These state agencies lost the most workers
Former Governor David Paterson warned that New York State was approaching a fiscal crisis in a televised address in July of 2008. From when Paterson took office in March of 2008, to the end of his term, the state laid off thousands of public employees, and encouraged others to take an early retirement.
Of the state's major agencies, these ten took the biggest cuts to their workforce, according to numbers provided by the State Division of the Budget.*
- Department of Environmental Conservation 20.7%
- Office of General Services 20.4%
- Office of Parks, Recreation and Historic Preservation 19.5%
- Office of Children and Family Services 15.8%
- Department of Transportation 15.0%
- State Education Department 13.9%
- Division of Parole 12.0%
- Department of Health 11.2%
- Department of Motor Vehicles 10.6%
- Office of Mental Health 7.4%
*Final employment numbers from December 31, 2010 are an estimate. Numbers are rounded to the nearest tenth of a percent.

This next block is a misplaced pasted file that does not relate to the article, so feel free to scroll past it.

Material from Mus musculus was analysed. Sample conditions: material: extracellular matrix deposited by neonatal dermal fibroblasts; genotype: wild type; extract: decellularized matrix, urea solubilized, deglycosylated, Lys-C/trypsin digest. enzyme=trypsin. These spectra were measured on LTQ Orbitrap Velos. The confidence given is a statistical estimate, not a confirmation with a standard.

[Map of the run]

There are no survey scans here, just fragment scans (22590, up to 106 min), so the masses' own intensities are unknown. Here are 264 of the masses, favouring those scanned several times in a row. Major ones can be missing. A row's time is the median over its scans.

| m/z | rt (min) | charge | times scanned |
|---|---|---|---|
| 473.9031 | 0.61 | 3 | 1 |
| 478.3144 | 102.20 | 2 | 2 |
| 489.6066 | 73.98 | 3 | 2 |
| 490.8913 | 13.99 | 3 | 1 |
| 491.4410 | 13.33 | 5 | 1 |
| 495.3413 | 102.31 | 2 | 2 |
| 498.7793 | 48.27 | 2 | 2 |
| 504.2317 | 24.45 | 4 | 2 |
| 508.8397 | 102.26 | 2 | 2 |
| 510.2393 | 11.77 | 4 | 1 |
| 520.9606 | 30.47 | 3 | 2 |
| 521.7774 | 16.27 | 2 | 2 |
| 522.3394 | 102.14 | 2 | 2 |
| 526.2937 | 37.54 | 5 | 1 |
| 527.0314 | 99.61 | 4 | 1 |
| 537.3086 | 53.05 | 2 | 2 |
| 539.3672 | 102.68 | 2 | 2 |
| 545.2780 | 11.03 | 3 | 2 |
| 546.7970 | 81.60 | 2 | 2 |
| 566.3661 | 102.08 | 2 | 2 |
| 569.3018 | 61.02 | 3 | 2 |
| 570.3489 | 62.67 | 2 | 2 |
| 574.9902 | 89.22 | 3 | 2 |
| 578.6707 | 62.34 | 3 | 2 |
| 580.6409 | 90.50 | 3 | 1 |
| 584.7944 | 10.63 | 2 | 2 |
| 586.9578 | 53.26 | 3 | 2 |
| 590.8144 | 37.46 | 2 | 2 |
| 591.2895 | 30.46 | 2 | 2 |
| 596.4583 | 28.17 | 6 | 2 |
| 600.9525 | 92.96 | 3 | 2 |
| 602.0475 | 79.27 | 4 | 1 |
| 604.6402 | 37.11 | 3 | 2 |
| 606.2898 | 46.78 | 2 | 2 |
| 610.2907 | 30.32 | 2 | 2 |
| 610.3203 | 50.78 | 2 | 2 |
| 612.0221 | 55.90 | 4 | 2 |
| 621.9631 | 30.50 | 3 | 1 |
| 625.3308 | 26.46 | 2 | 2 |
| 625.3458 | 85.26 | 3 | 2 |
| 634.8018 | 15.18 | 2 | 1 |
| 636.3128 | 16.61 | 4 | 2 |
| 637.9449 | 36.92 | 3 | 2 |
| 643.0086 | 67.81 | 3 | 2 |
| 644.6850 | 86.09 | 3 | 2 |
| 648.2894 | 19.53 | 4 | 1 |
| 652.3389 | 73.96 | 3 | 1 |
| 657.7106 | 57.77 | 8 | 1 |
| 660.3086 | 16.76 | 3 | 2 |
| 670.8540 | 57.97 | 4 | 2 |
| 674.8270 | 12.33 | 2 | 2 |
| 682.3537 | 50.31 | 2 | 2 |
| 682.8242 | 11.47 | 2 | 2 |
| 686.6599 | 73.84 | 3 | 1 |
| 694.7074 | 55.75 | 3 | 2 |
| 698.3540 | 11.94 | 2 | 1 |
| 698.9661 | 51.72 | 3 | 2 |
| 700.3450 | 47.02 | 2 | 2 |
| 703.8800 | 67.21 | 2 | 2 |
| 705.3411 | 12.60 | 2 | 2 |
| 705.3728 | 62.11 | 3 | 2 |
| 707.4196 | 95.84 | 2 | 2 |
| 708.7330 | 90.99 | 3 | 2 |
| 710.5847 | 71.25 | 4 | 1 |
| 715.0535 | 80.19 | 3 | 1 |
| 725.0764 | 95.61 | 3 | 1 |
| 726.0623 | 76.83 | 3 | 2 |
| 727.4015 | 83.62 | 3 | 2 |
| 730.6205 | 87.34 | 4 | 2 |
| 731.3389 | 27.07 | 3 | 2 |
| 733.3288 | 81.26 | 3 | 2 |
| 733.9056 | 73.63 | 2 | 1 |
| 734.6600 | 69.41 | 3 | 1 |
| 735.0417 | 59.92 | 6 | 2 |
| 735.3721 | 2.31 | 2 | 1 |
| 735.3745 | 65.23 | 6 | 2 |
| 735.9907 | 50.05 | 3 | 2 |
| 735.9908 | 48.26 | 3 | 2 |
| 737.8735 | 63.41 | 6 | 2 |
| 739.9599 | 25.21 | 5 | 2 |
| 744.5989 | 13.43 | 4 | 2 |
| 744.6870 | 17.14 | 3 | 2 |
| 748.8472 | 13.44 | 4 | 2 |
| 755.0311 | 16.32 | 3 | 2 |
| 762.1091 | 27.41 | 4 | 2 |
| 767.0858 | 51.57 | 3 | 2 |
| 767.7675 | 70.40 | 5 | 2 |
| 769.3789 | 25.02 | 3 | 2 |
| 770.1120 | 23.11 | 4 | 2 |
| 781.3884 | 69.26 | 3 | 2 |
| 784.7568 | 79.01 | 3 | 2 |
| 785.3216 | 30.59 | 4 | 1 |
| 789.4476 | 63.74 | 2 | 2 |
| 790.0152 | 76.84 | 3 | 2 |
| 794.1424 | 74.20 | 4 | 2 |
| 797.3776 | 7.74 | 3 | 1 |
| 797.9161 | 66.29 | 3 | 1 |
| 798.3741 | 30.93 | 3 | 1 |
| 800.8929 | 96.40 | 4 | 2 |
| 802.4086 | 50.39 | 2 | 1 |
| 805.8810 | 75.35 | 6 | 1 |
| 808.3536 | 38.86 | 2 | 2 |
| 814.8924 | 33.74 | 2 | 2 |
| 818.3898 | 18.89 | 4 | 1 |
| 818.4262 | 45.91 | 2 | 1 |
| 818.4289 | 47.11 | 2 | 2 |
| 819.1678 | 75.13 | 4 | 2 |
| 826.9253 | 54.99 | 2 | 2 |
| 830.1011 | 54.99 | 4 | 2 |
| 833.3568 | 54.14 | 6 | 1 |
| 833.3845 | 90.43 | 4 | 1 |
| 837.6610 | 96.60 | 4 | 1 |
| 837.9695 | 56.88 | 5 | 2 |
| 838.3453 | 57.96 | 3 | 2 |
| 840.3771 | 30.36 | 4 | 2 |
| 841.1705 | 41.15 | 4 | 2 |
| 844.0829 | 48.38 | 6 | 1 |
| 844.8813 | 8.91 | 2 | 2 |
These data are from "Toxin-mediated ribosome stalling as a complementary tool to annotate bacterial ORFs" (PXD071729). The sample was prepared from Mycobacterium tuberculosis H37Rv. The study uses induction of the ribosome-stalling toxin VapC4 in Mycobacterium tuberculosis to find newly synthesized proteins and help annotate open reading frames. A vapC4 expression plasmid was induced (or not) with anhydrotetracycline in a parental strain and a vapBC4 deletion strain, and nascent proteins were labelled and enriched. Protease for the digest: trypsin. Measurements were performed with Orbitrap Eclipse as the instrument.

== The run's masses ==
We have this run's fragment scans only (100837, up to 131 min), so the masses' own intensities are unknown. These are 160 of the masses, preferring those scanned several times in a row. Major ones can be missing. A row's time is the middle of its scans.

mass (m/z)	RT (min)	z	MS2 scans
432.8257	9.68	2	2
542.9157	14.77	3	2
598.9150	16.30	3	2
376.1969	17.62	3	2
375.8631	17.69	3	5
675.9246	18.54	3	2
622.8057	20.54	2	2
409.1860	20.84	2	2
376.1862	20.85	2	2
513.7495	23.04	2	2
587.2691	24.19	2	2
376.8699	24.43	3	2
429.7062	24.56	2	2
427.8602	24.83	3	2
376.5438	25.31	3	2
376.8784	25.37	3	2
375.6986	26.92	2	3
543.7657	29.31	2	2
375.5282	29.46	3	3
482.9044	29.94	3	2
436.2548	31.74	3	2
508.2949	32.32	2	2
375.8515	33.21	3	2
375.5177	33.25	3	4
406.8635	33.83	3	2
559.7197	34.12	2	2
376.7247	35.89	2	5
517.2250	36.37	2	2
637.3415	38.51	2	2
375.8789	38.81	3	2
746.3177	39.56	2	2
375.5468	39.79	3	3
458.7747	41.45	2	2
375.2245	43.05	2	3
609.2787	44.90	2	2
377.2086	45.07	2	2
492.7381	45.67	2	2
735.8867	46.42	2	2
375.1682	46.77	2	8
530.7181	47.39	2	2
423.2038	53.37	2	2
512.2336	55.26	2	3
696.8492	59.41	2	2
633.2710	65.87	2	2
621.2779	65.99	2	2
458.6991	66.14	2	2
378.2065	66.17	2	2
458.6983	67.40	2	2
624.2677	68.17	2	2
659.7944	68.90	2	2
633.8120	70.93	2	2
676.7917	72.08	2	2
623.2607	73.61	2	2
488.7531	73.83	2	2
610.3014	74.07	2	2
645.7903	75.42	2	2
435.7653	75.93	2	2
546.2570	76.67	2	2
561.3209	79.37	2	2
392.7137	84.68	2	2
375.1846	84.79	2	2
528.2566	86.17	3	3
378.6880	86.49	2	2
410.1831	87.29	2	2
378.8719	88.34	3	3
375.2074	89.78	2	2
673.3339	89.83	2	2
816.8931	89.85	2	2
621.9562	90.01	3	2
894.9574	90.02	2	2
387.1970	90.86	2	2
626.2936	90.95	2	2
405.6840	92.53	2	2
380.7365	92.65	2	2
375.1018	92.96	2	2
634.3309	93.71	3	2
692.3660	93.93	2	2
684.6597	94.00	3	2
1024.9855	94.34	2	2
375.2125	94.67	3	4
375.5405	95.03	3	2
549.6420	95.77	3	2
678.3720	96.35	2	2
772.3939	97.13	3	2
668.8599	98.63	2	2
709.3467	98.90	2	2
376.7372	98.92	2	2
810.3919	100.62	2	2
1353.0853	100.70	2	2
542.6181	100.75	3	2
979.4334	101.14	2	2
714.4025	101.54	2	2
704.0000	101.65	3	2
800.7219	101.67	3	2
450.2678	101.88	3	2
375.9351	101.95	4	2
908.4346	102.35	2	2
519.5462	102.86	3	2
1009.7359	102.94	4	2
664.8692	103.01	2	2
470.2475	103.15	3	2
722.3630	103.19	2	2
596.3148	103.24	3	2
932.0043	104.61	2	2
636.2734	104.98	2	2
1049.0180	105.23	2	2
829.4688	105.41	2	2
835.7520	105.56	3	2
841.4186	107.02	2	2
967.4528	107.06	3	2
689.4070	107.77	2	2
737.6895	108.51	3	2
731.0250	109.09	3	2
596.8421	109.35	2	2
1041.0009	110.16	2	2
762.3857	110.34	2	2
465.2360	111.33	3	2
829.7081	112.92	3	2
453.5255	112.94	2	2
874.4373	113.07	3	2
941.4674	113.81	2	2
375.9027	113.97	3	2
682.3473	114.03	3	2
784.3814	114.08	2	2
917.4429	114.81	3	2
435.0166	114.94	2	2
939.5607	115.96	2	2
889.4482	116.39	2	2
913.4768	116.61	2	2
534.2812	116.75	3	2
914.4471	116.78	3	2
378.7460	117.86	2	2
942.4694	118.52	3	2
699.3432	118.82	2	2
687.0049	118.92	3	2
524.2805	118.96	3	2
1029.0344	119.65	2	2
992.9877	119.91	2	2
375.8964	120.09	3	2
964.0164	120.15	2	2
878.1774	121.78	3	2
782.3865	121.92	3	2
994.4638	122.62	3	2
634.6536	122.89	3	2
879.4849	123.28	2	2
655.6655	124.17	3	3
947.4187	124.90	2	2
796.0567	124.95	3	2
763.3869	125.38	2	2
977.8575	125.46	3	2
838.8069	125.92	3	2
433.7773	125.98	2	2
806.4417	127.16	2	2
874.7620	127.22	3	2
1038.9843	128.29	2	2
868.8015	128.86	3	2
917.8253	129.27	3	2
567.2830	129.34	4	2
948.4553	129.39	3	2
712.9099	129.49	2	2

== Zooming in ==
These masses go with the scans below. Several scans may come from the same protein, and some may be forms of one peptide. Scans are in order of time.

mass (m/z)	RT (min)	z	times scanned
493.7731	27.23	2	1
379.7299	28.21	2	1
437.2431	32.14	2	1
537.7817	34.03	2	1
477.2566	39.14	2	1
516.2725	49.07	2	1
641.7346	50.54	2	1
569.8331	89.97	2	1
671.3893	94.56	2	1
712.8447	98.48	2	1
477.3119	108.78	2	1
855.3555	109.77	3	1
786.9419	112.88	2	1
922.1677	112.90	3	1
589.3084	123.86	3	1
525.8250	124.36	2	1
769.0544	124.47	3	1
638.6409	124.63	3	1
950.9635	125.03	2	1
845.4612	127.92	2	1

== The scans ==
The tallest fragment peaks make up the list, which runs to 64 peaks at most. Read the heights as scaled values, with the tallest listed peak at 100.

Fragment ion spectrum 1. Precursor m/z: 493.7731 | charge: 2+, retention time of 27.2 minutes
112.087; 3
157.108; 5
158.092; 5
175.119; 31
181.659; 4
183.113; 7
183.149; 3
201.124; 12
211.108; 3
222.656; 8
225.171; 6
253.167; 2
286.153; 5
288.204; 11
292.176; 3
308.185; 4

Only three agencies saw their staff grow. They were all logical choices in bad economic times: the Office of Temporary and Disability Assistance, the Department of Taxation and Finance, and the Department of Labor, which grew by 16%.
We'll be following up on the biggest loser, the State's Department of Environmental Conservation (DEC), to find out how staffing cuts have impacted its operation.
Cuts to the agency in December got extra attention following the firing of DEC Commissioner Pete Grannis, after an internal memo he wrote on the cuts' impact on the agency was leaked to the Albany Times-Union.
The agency is at the heart of debate over drilling in the Marcellus Shale. Opponents of drilling have said the agency's not up to handling the volume of inspections and permitting drilling would require in the wake of cuts.